Part of the disability determination can depend on the type of job the injured worker performed. If the injury prevents the employee from being able to do a job (in our example, let’s say that the back injury prevents our employee from climbing ladders and carrying heavy tools and equipment), the employee may be considered to be disabled.

On the other hand, if the employee had a desk job, they might be able to go back to work, and would likely have a lower disability rating.

How Long Does it Take to Reach Maximum Medical Improvement?

When an insurance company can request an MMI evaluation The amount of time it may take to reach MMI will can vary, based on the employee's injury. A broken leg may heal in several weeks or a few months. On the other hand, more complex injuries, such as back injuries that may or may not require surgery, could require anywhere from a few weeks to several months to heal. The insurance company will consider these timetables before requesting the MMI.

In addition to the type of injury, the type of treatment available also can affect when an MMI evaluation is appropriate. For example, if there is a delay in getting access to required medication or surgery, it may delay an MMI evaluation.

Taking Care of Your Employees Matters

Building a business is much like building just about anything. If it’s done with skill, care, and the best possible materials, there’s a good chance it will thrive and last.

Finding good people to hire is hard. And once you’ve found them, you want to do all you can to treat them well. That’s one of the big reasons to have workers' compensation insurance and an understanding of how it works.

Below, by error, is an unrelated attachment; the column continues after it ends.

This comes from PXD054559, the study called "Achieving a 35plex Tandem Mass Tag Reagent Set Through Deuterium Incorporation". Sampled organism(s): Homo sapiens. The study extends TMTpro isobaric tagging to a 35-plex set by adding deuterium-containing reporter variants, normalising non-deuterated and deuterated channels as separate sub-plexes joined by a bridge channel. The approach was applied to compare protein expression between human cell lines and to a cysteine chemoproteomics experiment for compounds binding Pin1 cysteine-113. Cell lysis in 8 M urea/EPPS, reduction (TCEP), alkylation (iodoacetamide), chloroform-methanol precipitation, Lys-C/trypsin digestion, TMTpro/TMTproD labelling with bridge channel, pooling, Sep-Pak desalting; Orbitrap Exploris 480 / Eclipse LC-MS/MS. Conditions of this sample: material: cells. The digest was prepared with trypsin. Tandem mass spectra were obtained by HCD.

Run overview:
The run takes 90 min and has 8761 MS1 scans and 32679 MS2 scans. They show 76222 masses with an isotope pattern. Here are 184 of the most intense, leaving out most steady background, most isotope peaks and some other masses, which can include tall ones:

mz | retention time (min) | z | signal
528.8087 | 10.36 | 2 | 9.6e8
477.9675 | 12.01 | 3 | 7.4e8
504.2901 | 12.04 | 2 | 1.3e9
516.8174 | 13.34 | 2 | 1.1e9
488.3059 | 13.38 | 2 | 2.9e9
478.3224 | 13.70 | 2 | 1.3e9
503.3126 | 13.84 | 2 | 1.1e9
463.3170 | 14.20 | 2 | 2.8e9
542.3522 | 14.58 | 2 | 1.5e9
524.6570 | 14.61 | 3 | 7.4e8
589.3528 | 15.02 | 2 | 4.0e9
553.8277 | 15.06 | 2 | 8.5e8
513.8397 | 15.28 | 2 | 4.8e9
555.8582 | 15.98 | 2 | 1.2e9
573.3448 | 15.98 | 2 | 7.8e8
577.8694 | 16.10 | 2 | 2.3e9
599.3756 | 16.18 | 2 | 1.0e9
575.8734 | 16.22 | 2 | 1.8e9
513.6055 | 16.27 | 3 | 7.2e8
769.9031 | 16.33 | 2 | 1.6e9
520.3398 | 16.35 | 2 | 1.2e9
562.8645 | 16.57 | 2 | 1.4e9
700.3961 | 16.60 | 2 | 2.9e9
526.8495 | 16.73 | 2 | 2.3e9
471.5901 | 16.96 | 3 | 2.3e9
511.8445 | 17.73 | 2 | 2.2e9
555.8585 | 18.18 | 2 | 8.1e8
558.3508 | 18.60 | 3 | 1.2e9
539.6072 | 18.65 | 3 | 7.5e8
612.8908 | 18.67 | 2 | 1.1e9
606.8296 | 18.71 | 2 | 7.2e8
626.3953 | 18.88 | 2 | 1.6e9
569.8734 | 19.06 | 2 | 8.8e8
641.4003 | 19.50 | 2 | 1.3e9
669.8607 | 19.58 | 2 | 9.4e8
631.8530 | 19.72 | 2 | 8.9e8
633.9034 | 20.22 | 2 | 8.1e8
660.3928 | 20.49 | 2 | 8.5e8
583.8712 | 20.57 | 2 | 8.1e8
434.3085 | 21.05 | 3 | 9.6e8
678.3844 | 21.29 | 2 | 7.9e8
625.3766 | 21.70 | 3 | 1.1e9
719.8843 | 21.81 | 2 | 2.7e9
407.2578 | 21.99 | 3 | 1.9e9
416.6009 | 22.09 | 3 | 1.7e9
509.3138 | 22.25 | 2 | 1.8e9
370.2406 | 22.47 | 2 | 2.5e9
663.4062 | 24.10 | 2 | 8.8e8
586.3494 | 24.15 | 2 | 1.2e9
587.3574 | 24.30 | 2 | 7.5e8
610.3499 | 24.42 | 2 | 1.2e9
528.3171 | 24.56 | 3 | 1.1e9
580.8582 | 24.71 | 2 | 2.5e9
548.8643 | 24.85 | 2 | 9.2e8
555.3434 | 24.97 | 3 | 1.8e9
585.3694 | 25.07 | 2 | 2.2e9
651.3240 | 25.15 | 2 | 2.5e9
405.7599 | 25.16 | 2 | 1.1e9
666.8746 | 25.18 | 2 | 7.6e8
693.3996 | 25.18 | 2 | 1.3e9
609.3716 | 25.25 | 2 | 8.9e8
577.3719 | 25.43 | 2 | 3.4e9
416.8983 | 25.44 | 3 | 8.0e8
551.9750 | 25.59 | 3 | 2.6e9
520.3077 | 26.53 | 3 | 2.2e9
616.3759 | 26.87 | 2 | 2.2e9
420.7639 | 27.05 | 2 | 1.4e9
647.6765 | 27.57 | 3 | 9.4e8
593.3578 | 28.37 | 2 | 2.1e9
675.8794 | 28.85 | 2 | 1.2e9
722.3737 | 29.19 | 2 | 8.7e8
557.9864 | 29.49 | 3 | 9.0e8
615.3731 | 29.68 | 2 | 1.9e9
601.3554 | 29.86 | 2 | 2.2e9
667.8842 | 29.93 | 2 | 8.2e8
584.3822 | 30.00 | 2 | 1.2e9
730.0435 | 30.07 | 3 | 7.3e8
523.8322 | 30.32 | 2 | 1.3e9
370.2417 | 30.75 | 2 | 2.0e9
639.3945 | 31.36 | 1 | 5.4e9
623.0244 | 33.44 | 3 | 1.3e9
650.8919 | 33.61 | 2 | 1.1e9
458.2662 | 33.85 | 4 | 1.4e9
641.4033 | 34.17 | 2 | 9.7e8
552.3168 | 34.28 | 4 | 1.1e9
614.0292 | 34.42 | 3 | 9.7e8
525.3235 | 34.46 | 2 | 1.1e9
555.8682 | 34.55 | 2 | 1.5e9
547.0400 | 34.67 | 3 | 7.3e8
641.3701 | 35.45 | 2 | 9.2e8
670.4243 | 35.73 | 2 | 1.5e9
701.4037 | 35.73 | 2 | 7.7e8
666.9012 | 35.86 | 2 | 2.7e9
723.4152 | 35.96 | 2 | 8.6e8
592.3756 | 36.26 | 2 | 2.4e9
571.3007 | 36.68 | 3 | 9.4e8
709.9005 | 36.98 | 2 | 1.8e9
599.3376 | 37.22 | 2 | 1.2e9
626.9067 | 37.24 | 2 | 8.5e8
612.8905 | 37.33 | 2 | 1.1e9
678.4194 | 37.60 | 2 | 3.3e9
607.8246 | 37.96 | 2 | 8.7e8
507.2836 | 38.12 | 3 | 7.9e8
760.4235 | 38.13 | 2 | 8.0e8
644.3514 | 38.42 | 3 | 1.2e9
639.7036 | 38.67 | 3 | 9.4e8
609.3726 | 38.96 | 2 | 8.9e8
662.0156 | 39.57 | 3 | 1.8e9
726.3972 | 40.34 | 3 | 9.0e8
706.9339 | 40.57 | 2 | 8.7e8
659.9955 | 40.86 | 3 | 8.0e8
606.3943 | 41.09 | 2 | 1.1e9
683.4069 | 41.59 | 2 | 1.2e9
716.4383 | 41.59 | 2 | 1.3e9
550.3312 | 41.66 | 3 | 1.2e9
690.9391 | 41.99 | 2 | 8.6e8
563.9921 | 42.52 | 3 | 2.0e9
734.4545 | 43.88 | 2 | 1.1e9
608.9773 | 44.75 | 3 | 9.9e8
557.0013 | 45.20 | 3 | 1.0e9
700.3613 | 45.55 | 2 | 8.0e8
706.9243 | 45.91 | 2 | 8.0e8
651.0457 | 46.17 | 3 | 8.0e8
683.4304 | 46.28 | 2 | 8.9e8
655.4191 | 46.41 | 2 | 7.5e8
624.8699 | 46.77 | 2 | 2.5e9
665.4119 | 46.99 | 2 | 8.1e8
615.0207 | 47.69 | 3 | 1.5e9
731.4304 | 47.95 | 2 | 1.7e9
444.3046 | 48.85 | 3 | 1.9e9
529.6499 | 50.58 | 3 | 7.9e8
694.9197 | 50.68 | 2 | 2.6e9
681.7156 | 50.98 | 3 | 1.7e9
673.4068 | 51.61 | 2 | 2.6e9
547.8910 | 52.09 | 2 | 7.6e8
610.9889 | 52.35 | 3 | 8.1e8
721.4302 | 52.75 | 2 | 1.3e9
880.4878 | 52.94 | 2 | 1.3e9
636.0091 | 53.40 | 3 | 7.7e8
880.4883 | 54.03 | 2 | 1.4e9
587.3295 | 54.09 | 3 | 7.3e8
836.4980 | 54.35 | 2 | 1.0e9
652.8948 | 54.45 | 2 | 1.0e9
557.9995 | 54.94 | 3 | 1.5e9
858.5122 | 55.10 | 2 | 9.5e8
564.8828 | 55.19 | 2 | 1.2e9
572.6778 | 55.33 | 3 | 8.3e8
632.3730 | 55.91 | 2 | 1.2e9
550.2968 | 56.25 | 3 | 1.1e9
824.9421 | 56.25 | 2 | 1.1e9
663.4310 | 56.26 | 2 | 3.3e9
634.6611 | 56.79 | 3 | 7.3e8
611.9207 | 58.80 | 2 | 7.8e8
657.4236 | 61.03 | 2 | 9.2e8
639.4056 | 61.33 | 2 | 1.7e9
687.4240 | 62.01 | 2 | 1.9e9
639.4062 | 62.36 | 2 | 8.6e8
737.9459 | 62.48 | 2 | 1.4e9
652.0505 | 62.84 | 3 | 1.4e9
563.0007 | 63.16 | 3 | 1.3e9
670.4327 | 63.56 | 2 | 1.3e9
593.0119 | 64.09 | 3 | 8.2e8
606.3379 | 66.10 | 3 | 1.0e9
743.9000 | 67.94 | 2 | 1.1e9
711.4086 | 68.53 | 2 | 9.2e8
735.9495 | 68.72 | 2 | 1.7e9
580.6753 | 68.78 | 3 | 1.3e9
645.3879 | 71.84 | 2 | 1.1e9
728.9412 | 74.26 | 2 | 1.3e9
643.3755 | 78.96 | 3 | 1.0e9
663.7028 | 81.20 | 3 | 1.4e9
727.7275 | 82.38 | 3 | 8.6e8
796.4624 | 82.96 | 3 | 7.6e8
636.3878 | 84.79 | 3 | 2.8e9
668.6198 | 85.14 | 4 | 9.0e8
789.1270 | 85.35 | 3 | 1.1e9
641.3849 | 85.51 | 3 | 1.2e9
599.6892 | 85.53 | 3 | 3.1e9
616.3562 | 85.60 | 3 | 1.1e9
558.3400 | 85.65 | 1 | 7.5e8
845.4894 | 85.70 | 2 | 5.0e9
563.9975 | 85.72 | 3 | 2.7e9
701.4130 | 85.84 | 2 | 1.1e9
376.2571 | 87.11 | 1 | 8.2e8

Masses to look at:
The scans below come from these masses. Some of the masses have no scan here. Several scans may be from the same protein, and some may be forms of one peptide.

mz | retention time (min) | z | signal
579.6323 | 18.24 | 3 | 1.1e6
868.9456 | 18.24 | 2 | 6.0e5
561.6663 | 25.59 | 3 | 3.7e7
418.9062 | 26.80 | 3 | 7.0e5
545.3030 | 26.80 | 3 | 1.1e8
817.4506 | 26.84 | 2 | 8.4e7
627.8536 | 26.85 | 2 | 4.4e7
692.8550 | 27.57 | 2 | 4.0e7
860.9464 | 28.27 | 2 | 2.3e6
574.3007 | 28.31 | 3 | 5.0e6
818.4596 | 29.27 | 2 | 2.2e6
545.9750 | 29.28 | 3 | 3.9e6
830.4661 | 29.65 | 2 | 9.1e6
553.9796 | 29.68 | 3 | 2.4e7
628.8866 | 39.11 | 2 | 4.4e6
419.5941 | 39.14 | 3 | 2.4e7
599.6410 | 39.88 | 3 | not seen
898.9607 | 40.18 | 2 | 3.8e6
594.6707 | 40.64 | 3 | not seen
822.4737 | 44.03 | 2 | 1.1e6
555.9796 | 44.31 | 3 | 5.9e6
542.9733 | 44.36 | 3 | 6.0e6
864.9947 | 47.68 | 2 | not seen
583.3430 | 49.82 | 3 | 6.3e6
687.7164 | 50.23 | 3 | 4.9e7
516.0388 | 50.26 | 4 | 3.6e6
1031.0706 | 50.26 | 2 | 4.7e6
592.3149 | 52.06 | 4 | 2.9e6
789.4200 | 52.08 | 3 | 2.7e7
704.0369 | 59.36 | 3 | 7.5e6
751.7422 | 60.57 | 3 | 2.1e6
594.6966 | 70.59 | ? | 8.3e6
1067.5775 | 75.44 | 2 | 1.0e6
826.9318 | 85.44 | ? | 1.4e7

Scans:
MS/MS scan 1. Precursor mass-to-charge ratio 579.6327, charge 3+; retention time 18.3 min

We know the value of having good people to work with. We also know it doesn’t have to be complicated and difficult to get workers' comp insurance to help ensure they are taken care of if they get sick or hurt on the job.

We’re here to not only help get you the insurance coverage you may need. We’re also here to help you understand what that coverage is and what it does. You can find a wealth of great articles about workers comp and other small business topics in our online resource center, Simply U.

Ed Grasso

Written by

Ed Grasso

As a 9-year-old at summer camp, I hated it — especially after being pulled screaming from the pool during the swimming competition. While this left me without an aquatic achievement patch, it also inspired the letter to my parents that got me an early release from Camp Willard. That showed me the power of writing. I’ve done my best to use it only for good ever since, such as writing for small business owners.

This content is for general, informational purposes only and is not intended to provide legal, tax, accounting, or financial advice. Please obtain expert advice from industry specific professionals who may better understand your business’s needs. Read our full disclaimer